A dangerous new fungus with the ability to destroy entire wheat fields has been detected in Iran, the United Nations Food and Agriculture Organization (FAO) reported today.
The wheat stem rust, whose spores are carried by wind across continents, was previously found in East Africa and Yemen and has moved to Iran, which said that laboratory tests have confirmed its presence in some localities in Broujerd and Hamedan in the country’s west.
Up to 80 per cent of all Asian and African wheat varieties are susceptible to the fungus, and major wheat-producing nations to Iran’s east – such as Afghanistan, India, Pakistan, Turkmenistan, Uzbekistan and Kazakhstan – should be on high alert, FAO warned.
“The fungus is spreading rapidly and could seriously lower wheat production in countries at direct risk,” said Shivaji Pandey, Director of FAO’s Plant Production and Protection Division.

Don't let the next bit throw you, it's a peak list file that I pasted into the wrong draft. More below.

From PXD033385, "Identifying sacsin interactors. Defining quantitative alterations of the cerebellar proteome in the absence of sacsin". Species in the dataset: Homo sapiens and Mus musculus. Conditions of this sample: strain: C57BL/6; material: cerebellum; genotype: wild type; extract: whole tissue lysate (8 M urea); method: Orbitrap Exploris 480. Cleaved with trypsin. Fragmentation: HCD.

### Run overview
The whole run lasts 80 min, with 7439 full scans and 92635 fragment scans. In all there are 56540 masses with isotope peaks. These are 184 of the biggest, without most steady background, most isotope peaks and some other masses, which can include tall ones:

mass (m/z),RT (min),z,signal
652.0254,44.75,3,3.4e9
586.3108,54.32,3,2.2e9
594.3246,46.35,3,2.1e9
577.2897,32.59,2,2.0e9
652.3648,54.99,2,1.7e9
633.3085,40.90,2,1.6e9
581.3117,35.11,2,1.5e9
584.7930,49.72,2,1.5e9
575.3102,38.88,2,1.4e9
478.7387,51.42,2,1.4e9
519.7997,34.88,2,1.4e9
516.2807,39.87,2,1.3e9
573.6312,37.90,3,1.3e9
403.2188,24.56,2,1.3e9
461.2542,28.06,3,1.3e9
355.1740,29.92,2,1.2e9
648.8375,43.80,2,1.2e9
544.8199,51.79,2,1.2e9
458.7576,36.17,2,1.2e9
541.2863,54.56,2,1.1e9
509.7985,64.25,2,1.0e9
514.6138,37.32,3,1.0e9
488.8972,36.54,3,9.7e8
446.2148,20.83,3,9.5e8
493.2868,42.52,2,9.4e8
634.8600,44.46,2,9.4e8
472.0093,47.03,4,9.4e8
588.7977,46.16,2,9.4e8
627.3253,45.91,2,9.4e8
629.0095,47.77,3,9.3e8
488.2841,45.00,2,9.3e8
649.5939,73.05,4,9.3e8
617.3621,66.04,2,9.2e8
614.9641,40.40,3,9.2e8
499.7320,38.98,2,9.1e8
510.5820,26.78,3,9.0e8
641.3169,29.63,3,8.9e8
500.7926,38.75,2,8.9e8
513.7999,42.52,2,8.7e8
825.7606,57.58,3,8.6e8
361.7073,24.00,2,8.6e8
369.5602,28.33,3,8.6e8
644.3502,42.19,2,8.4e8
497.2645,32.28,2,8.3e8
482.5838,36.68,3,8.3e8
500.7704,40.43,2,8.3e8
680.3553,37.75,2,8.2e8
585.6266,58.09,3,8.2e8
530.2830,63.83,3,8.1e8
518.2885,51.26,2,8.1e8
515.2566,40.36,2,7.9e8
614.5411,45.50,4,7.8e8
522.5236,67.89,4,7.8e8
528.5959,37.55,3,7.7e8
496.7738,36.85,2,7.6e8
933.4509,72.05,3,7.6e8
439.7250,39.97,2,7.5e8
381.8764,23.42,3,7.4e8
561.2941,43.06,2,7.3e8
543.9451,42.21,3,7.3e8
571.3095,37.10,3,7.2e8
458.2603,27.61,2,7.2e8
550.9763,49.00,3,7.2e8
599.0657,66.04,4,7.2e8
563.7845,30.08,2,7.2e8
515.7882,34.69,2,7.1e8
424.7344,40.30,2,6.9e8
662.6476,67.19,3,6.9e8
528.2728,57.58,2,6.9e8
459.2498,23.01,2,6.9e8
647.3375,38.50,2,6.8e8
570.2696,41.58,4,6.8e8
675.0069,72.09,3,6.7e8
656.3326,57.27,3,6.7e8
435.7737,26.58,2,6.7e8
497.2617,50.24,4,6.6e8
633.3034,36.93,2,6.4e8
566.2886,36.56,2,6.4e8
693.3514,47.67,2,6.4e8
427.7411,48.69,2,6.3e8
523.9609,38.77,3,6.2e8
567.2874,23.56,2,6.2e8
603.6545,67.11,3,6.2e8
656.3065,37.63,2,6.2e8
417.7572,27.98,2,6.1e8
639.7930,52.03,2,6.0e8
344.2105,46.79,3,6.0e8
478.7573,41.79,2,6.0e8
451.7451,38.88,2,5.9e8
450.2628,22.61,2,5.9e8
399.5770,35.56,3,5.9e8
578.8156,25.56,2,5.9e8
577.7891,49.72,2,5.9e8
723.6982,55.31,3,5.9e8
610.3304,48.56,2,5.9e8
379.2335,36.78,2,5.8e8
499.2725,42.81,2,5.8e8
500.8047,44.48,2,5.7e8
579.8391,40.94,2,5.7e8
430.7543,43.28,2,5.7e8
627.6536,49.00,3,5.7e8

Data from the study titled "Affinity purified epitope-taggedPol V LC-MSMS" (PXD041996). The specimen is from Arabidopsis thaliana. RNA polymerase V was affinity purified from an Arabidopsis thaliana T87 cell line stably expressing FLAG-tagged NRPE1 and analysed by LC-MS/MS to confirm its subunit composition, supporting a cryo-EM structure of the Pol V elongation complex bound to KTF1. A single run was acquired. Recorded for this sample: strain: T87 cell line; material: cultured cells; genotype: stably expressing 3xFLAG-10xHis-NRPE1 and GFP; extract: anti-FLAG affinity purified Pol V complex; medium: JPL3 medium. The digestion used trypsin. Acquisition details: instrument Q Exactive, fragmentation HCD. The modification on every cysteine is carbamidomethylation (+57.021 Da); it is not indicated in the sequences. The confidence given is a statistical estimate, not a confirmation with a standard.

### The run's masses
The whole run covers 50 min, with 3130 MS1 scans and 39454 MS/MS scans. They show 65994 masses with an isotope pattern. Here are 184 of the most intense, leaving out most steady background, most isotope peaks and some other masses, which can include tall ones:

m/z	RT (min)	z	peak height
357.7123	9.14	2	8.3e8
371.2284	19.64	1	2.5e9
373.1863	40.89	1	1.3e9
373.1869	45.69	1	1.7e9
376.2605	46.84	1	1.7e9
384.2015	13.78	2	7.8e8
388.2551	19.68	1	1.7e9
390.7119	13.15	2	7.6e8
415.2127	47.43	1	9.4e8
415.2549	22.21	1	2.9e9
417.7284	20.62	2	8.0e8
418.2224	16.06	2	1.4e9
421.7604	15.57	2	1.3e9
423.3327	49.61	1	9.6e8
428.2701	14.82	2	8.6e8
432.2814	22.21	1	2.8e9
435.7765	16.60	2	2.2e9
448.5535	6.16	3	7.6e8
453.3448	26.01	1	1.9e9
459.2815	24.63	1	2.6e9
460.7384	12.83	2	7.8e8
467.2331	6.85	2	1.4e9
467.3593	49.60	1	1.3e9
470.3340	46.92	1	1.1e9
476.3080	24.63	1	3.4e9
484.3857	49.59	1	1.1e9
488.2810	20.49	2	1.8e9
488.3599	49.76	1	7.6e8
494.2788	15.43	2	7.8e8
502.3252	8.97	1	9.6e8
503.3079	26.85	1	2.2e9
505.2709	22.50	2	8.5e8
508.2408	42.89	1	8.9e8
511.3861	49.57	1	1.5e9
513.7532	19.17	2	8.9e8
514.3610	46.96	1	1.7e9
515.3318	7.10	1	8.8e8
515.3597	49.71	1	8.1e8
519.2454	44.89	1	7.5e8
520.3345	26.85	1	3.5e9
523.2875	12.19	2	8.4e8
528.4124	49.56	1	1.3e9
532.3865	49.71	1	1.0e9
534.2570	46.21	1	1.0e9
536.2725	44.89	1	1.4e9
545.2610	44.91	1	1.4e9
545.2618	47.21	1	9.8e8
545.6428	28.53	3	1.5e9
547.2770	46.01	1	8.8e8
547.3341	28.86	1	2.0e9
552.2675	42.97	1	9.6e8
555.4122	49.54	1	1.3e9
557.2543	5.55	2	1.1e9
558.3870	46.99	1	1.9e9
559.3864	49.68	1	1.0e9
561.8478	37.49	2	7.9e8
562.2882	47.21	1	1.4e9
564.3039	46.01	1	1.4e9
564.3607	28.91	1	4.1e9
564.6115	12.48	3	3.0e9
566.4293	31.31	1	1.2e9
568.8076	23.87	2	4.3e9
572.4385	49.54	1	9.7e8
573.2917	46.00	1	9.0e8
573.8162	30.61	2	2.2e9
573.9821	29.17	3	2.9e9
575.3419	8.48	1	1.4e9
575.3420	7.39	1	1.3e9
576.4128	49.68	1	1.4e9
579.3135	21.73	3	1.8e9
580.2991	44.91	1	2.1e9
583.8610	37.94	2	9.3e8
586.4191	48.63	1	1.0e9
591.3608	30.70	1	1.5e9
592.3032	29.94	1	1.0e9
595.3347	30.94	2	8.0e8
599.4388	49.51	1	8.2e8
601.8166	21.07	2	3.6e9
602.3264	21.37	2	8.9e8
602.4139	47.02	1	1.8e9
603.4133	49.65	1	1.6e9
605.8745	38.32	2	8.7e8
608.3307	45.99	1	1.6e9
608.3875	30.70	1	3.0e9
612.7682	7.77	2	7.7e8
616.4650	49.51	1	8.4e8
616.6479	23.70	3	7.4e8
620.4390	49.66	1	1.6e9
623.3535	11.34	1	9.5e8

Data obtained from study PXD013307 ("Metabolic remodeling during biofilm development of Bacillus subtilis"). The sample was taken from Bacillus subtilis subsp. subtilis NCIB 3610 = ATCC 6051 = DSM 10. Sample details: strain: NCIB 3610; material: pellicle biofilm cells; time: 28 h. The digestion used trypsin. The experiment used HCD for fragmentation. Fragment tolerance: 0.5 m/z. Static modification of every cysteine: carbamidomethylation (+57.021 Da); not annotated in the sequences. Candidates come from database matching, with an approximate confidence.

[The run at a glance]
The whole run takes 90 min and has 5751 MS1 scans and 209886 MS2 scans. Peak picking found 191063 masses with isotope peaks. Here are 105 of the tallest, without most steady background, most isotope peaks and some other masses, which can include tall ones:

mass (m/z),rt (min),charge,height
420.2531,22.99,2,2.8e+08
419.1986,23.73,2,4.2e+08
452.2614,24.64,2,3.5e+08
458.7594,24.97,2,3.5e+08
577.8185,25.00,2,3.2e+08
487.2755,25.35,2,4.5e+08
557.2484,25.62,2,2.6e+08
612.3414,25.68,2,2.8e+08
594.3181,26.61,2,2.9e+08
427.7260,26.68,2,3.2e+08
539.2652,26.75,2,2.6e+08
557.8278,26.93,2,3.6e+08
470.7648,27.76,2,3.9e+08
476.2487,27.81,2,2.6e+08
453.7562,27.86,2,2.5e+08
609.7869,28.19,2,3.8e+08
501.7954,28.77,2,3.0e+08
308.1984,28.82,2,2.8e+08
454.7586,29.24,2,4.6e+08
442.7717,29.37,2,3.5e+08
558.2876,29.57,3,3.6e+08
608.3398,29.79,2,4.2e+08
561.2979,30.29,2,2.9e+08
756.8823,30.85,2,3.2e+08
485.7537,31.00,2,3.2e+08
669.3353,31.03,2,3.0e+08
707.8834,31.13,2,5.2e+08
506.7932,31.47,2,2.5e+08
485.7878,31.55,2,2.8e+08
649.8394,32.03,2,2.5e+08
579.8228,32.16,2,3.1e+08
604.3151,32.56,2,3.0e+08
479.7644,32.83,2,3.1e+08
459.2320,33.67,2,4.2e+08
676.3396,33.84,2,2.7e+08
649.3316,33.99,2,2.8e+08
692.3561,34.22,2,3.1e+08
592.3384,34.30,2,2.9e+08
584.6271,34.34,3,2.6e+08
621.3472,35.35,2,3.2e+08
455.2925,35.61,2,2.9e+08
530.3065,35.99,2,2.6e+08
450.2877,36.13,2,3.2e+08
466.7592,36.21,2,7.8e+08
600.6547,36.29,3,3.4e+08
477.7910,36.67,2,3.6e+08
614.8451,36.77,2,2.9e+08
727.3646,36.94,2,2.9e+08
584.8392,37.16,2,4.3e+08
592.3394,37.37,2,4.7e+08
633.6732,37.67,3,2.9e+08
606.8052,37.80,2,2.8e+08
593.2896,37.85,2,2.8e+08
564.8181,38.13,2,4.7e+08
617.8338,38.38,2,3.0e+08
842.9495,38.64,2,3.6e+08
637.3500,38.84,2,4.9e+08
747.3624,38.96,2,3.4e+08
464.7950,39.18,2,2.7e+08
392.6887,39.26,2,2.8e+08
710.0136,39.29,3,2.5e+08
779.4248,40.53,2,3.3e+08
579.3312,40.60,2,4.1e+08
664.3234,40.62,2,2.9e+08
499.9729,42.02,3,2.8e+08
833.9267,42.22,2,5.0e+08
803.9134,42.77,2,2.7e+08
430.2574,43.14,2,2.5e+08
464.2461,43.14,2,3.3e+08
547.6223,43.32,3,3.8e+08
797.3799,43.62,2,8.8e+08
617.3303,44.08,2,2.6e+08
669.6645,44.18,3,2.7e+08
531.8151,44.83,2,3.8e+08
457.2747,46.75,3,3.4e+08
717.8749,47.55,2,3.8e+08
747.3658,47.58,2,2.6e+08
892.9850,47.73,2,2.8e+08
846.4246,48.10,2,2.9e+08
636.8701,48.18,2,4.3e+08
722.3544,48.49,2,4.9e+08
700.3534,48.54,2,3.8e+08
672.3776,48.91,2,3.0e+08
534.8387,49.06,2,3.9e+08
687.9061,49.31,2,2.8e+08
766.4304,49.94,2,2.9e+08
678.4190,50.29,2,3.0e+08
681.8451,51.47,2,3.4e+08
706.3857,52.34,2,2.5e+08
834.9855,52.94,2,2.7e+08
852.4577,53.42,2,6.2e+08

He urged the control of the rust’s spread to lower the risk to countries already impacted by high food prices.
Iran has said that it will bolster its research capacity to tackle the new fungus and develop wheat varieties that are rust-resistant.
Called Ug99, the disease first surfaced in Uganda and subsequently spread to Kenya and Ethiopia, with both countries experiencing serious crop yield losses due to a serious rust epidemic last year. Also in 2007, FAO confirmed that a more virulent strain was found in Yemen.
The agency appealed to countries to bolster disease surveillance and step up efforts to control it.
The Borlaug Global Rust Initiative (BGRI) – founded by Norman Borlaug, Cornell University, the International Center for Agricultural Research in the Dry Areas (ICARDA), the Internatioanl Maize and Wheat Improvement Center (CIMMYT) and FAO – will continue its work in assisting countries develop drug-resistant wheat varieties, upgrading their plant protection measures and creating contingency plans.